The burning bush
Moses was just like any one of us! He engaged with God, he struggled with God, he was sent, he resisted, he went, he did well, he did not so well, he got angry, felt disappointed, hopeful, he learned and grew … . Yes, he is one of the great biblical figures in the Judaeo-Christian Tradition, but I think he is that because, like any one of us, he depthed his humanity and grappled with God right there in the heart of who and what he was, right there in the midst of all that was happening in his particular world. And because of his ‘yes’, just like that of Mary and other biblical figures, the Divine Presence broke into human affairs. There is debate about whether Moses did actually exist and lead the Hebrew people out of Egypt into the Promised Land, the land of Canaan, or whether this story refers to a number of other ways the Jewish people came into identity in Canaan and eventually established a kingdom there. However, historical or not, and if we put aside the ‘Cecil B De Mille Moses’ leading thousands of Hebrews in grand epic style across the Red Sea, and we consider the man himself, I think we may be surprised to see something of ourselves there. And Moses may become a spiritual guide for us.
Moses was a complex character. He was a Hebrew, born at a time when the Hebrews were enslaved in Egypt and the Pharaoh, fearful of any threat to his power, had issued a decree that all the newborn Hebrew male children were to be killed. In an effort to save her baby son, Moses’ mother, Jochebed, hid him for a few months, but later placed him in a basket and let him float down the river Nile. Recognising him as a Hebrew baby, the Pharaoh’s daughter, bathing downstream with her maidservants, rescued him and took him to the royal palace. And as it turned out, Moses’ own sister, Miryam, who had been there at the river too watching the outcome, was able to suggest a Hebrew nurse to help with the child – and the nurse she ran and fetched was Jochebed, Moses’ mother! The Pharaoh’s daughter named him Moses, a name which means, ‘drawn from the water’.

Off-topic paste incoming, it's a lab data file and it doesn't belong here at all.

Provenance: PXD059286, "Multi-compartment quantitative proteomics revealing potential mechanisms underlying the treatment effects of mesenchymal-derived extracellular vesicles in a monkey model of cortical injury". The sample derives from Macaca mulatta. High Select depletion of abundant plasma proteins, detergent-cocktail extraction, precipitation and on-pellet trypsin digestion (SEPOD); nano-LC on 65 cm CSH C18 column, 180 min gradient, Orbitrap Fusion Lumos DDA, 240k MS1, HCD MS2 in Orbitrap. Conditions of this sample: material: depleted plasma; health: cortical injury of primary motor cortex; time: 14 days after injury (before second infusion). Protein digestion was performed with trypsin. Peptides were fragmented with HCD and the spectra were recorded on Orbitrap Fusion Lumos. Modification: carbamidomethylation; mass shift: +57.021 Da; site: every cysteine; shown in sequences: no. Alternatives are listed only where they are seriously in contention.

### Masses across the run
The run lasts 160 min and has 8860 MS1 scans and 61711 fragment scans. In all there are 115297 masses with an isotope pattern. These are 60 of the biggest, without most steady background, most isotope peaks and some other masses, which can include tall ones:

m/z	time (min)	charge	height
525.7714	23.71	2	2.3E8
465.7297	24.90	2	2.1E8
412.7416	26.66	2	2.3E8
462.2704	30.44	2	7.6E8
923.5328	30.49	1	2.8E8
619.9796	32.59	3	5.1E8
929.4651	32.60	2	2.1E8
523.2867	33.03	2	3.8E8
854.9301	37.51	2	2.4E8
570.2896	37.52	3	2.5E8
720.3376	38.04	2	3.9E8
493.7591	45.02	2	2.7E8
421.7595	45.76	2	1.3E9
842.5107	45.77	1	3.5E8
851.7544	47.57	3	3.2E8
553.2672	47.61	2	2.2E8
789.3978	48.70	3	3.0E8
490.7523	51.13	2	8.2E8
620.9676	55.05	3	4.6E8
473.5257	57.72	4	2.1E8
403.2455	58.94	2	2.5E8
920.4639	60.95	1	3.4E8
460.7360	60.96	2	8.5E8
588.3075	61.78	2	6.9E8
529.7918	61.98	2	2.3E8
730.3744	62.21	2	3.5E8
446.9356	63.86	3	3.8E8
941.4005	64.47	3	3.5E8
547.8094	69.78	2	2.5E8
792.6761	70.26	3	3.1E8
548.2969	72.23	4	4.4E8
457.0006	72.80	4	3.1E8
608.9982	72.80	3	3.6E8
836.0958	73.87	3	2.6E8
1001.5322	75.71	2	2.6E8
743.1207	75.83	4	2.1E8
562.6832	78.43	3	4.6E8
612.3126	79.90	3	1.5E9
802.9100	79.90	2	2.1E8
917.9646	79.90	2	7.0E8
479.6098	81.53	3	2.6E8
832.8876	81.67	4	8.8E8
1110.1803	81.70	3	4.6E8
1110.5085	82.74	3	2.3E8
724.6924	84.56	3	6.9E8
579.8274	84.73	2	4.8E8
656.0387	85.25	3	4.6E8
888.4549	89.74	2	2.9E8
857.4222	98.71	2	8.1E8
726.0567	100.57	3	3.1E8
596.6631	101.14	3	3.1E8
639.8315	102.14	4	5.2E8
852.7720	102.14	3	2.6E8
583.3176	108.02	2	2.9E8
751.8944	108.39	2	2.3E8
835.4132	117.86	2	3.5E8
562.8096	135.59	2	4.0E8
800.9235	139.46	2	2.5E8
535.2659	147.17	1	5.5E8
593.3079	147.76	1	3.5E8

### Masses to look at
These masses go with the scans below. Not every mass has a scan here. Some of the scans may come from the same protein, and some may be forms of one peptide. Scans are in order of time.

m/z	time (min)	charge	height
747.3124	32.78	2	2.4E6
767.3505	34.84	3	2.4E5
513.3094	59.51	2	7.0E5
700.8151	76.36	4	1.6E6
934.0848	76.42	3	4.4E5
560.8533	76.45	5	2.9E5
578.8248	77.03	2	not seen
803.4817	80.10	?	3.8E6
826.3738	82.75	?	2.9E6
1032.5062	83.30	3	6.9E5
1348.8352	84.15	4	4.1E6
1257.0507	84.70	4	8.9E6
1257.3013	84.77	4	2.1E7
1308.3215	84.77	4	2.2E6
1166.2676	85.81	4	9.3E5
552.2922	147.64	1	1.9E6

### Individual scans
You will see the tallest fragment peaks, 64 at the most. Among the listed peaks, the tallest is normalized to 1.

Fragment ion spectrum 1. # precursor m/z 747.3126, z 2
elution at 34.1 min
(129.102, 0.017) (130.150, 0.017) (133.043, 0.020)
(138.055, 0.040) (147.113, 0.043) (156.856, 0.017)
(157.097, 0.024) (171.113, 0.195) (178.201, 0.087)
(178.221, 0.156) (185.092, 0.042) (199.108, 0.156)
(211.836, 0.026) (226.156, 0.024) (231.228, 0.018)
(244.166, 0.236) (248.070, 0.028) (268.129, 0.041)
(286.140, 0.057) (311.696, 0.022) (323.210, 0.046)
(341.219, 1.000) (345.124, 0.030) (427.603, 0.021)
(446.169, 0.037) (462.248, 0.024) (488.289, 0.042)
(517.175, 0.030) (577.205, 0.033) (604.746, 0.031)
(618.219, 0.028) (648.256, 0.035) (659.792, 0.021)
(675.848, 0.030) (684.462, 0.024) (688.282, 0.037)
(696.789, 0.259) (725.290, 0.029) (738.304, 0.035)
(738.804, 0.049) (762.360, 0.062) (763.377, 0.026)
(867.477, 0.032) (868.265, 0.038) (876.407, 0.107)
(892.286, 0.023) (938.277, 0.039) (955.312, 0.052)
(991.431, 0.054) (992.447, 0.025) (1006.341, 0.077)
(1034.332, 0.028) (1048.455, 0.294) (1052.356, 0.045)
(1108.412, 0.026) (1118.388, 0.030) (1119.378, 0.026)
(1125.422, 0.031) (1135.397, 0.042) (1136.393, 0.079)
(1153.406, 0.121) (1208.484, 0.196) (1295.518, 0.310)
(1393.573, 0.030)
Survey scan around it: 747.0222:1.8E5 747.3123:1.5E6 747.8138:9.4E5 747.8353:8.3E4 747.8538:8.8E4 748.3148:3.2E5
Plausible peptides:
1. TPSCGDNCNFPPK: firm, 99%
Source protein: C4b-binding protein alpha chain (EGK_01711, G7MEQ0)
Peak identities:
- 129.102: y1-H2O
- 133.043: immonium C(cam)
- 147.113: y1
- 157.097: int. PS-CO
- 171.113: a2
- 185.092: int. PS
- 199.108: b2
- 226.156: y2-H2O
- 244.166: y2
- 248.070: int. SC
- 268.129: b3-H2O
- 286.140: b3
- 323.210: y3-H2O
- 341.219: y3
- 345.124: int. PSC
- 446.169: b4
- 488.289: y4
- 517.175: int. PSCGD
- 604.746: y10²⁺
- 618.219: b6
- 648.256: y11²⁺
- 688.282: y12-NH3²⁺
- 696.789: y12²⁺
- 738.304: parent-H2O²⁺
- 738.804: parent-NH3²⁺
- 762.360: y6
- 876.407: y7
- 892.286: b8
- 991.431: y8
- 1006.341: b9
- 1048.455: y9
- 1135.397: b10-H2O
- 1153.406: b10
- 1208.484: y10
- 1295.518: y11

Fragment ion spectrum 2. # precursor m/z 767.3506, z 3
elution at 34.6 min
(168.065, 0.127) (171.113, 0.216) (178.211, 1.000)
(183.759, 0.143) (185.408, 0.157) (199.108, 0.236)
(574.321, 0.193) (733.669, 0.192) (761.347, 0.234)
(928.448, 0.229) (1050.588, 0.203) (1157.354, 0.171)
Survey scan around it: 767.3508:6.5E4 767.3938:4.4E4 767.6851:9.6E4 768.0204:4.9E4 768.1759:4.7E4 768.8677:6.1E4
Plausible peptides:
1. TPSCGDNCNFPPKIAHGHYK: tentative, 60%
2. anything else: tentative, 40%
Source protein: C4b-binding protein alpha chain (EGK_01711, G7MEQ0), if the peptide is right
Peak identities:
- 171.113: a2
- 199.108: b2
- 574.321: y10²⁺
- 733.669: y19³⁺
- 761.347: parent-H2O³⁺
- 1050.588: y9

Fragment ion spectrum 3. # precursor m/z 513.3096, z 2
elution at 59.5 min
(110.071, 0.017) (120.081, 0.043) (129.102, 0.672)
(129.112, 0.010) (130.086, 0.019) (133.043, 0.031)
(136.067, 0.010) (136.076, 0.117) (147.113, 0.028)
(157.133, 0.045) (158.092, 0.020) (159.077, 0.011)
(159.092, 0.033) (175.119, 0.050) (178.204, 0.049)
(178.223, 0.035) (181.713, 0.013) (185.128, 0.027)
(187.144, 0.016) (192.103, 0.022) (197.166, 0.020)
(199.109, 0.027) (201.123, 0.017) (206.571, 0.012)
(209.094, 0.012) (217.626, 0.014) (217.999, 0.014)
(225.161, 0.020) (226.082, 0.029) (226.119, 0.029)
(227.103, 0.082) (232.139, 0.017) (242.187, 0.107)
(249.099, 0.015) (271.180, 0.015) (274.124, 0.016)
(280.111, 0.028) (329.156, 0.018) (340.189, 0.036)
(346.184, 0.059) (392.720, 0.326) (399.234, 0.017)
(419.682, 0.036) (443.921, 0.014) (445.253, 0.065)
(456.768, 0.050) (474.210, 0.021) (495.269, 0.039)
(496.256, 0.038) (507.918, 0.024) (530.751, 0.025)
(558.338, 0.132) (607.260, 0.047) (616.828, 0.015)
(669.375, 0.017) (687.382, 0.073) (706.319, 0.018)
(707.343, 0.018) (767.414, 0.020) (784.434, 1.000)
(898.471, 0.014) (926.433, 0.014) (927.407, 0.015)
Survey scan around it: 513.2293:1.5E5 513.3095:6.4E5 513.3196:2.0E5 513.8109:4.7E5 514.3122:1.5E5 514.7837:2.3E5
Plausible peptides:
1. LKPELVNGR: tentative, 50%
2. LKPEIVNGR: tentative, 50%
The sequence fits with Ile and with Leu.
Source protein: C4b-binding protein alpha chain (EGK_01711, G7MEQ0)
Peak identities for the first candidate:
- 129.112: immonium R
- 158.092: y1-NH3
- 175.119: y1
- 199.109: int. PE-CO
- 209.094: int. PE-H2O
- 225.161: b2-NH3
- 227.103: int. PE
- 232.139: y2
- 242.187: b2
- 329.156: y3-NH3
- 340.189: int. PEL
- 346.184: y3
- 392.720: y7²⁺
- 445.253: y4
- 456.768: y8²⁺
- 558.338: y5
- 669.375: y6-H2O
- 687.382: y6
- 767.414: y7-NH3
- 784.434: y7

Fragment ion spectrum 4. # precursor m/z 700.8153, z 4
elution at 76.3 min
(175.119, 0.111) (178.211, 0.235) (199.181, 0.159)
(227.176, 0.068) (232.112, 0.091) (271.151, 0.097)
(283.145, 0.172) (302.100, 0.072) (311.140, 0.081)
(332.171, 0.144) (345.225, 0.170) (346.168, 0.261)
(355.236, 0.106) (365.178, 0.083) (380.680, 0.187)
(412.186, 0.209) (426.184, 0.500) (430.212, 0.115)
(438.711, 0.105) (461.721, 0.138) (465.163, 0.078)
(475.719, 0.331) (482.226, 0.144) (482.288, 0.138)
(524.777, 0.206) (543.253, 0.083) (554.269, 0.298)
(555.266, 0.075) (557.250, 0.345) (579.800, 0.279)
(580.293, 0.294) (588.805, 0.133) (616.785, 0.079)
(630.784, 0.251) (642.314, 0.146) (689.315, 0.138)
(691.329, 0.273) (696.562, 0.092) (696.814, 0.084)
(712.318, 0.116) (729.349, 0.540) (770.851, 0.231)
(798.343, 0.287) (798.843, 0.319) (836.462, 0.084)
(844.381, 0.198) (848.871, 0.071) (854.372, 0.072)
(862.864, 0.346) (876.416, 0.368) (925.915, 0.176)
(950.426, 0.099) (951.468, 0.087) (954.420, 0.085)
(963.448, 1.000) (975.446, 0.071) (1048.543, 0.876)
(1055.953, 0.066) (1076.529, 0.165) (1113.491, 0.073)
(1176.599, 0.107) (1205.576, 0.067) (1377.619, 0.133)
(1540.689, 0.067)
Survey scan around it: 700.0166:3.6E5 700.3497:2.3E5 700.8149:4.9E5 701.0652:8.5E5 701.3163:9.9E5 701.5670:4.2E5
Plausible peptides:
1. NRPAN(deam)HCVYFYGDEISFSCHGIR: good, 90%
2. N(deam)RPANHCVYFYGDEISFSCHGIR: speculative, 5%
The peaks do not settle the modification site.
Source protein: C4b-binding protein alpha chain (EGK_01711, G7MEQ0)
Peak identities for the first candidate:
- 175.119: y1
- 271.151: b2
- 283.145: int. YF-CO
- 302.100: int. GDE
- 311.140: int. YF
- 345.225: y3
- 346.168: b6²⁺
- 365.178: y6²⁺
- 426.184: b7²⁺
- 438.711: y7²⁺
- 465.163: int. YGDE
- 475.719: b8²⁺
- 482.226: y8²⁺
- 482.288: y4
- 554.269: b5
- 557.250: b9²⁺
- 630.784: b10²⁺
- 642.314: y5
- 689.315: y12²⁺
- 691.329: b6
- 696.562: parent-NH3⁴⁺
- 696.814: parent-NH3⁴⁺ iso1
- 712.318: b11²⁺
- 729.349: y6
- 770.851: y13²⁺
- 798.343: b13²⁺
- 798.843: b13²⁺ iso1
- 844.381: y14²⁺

So Moses, the Hebrew, was raised and lived as an Egyptian prince. But deep within him there remained his Hebrew identity. One day, infuriated upon seeing an Egyptian treating a Hebrew slave badly, Moses murdered the Egyptian. In fear of his life, he fled to Midian where he was taken in by a Midianite priest, Jethro (in some sources he is also called Reuel or Hobab), in thankfulness for the help Moses had given to his seven daughters who had been treated badly by some shepherds as they went to fetch water at the well. Moses married one of the daughters, Zipporah. And so we come to the part of the story that I invite us to ponder today. It all began while Moses was out in the desert looking after the flock of his father-in-law, Jethro:
“There the angel of the Lord appeared to him in a flame of fire out of a bush: he looked and the bush was blazing, yet it was not consumed. Then Moses said, ‘I must turn aside and look at this great sight, and see why the bush is not burned up’. When the Lord saw that he had turned aside to see, God called to him out of the bush, ‘Moses! Moses!’ And he said, ‘Here I am’. Then he said, ‘Come no closer! Remove the sandals from your feet, for the place on which you are standing is holy ground.’ He said further, ‘I am the God of your father, the God of Abraham, the God of Isaac, and the God of Jacob. And Moses hid his face for he was afraid to look at God’’ (Exodus 3: 1-6).
Ms Kerry McCullough
Spirituality and Liturgy Coordinator